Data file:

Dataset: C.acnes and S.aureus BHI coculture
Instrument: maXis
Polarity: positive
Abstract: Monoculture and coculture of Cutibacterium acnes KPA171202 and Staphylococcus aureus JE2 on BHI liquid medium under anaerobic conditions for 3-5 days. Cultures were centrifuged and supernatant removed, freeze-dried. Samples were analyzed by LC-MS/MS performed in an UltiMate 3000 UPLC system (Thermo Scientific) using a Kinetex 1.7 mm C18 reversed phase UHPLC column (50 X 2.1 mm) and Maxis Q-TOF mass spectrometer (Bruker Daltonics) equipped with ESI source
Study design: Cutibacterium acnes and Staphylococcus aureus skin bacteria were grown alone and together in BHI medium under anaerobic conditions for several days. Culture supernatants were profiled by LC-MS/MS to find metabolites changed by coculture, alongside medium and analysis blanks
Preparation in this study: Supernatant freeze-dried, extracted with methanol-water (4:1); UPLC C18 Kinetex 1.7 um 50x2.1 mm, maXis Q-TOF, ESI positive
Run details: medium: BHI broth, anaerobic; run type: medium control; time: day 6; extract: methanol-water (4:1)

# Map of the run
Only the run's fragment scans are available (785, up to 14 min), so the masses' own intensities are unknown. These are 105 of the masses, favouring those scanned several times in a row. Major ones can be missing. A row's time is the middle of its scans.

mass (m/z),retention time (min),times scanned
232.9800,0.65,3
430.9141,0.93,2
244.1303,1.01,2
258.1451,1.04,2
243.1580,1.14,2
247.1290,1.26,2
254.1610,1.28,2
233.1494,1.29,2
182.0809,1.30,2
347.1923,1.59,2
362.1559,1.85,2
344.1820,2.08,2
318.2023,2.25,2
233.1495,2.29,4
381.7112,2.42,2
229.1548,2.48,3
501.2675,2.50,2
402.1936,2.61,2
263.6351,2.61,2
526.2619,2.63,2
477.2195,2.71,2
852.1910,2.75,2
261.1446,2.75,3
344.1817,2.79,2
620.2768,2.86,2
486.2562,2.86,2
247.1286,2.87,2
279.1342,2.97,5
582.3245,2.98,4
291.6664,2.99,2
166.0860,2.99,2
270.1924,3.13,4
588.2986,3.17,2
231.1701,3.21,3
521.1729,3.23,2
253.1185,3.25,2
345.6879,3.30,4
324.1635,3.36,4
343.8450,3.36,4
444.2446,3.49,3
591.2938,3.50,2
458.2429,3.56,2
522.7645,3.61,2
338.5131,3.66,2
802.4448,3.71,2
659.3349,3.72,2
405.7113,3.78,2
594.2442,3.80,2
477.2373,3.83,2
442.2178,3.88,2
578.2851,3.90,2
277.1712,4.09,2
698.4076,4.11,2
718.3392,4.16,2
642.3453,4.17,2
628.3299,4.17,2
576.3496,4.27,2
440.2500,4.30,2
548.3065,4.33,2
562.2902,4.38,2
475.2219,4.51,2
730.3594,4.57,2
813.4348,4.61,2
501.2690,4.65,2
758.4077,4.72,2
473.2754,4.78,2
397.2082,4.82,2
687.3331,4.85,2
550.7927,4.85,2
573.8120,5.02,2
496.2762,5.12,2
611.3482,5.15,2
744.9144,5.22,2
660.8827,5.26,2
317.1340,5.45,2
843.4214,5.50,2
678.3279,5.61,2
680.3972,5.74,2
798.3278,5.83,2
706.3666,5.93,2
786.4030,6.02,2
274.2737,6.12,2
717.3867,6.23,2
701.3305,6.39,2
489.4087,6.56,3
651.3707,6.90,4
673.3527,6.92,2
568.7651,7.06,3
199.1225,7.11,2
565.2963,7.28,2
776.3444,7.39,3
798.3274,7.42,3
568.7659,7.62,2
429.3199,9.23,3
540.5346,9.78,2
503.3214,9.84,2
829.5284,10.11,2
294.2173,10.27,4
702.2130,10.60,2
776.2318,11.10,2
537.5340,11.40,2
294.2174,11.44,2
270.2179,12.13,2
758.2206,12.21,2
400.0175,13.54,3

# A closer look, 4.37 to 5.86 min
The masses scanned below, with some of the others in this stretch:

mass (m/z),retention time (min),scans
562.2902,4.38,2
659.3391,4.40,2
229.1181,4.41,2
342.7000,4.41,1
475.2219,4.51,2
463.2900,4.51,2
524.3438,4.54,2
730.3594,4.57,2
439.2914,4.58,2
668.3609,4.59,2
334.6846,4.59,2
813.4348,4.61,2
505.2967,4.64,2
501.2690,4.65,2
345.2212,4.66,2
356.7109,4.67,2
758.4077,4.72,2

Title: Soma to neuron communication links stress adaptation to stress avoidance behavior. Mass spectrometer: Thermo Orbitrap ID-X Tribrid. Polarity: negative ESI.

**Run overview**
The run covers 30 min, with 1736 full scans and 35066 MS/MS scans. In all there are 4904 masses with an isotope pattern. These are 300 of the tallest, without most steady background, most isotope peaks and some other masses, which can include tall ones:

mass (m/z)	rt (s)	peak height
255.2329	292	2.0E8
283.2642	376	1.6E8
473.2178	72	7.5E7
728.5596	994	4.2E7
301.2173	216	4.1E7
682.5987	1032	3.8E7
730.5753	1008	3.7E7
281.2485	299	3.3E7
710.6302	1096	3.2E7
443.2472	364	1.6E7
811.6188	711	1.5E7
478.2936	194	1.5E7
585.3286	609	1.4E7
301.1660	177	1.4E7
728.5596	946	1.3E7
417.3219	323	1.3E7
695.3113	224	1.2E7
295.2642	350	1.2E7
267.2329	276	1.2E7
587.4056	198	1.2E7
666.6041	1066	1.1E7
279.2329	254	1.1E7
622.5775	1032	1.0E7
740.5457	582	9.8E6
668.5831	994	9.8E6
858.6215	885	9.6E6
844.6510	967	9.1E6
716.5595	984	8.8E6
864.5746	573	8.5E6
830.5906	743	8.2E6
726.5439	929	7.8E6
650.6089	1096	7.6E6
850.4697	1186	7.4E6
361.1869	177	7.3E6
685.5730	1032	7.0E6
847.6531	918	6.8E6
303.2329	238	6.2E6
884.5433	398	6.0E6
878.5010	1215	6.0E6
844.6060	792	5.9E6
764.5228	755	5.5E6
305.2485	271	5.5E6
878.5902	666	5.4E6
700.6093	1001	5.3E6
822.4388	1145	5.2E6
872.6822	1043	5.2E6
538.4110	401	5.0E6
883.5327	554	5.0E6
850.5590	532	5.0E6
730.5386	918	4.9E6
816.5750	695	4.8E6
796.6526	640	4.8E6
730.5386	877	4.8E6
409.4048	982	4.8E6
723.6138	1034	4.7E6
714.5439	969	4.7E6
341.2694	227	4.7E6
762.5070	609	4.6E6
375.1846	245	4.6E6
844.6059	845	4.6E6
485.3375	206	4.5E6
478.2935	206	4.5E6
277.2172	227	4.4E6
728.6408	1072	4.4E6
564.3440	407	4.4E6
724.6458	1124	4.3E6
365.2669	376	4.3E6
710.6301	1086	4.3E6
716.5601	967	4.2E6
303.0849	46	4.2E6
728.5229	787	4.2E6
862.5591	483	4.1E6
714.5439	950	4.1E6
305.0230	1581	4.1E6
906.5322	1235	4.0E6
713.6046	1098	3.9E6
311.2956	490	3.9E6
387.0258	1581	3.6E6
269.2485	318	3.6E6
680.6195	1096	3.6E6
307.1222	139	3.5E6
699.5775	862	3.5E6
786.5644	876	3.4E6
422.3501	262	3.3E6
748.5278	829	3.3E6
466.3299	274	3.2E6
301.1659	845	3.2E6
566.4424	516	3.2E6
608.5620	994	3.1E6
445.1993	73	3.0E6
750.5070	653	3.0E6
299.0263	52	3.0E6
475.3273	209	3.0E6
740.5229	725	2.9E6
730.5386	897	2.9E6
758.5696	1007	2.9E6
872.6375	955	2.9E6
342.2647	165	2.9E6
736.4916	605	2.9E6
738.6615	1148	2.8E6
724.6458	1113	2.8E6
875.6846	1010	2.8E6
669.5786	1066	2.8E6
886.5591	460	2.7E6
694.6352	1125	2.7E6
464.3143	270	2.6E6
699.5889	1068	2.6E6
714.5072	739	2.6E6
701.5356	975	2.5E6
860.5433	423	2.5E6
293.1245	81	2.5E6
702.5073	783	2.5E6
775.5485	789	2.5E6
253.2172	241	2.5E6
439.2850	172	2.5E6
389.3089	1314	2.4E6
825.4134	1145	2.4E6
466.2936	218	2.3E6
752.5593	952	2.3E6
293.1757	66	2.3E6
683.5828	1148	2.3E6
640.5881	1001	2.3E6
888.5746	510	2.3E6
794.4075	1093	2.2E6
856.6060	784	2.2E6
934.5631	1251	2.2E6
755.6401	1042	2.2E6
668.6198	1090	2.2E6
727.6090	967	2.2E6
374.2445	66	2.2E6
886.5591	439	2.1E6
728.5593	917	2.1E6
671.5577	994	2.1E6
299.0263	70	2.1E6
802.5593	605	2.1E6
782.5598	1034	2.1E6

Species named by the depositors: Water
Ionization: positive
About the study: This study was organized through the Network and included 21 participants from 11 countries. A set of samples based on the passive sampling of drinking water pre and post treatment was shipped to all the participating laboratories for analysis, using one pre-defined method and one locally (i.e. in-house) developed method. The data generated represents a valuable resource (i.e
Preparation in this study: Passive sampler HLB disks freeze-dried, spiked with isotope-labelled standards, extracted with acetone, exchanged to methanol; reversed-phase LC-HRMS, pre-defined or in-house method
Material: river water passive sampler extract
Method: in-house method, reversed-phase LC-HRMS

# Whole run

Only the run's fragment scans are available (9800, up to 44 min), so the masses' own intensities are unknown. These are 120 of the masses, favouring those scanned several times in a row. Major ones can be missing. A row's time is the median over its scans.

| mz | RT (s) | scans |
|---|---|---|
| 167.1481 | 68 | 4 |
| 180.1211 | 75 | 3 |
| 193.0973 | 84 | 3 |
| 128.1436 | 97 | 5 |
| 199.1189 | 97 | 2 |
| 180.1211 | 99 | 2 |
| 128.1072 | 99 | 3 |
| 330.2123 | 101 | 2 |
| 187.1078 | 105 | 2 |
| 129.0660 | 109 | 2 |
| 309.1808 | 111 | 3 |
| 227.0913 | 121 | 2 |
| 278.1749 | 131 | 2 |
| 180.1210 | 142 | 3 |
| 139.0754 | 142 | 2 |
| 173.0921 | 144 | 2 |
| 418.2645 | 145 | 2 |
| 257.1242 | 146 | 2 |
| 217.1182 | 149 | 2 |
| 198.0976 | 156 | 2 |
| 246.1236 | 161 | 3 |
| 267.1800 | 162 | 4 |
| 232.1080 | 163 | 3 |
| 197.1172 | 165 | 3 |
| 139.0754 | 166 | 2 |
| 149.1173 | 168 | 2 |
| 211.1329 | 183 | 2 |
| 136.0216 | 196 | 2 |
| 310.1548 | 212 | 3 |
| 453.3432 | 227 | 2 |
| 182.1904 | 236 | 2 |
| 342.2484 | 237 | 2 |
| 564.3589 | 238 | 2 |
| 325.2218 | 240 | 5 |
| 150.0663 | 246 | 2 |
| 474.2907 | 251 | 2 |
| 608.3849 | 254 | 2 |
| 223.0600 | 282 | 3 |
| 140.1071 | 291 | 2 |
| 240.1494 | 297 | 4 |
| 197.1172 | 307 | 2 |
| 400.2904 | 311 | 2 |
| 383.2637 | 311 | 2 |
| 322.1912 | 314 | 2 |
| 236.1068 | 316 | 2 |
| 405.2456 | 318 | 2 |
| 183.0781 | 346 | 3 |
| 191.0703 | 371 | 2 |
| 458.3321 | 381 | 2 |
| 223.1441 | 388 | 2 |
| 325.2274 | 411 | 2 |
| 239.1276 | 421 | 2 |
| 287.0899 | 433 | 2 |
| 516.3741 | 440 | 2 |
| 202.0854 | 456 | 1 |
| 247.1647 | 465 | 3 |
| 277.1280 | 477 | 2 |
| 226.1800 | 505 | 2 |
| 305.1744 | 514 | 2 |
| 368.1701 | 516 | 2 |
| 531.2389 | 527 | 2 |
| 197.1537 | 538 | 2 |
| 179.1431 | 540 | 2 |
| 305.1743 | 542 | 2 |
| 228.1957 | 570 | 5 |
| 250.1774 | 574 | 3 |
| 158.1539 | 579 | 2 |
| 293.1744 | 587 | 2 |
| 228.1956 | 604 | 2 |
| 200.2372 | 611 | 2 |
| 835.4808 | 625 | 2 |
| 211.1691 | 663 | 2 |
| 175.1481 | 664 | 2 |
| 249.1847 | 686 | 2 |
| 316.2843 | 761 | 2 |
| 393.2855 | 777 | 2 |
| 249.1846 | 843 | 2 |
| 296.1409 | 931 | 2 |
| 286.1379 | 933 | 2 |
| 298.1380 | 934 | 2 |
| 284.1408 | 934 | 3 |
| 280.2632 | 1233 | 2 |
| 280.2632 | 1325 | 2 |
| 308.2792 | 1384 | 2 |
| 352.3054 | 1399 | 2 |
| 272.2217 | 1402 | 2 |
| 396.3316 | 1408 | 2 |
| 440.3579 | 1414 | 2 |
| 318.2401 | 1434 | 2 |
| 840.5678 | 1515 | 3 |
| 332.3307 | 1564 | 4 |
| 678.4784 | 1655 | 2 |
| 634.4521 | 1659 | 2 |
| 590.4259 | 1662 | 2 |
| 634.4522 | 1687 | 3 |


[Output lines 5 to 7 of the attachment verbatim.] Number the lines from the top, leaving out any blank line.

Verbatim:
Study design: Cutibacterium acnes and Staphylococcus aureus skin bacteria were grown alone and together in BHI medium under anaerobic conditions for several days. Culture supernatants were profiled by LC-MS/MS to find metabolites changed by coculture, alongside medium and analysis blanks
Preparation in this study: Supernatant freeze-dried, extracted with methanol-water (4:1); UPLC C18 Kinetex 1.7 um 50x2.1 mm, maXis Q-TOF, ESI positive
Run details: medium: BHI broth, anaerobic; run type: medium control; time: day 6; extract: methanol-water (4:1)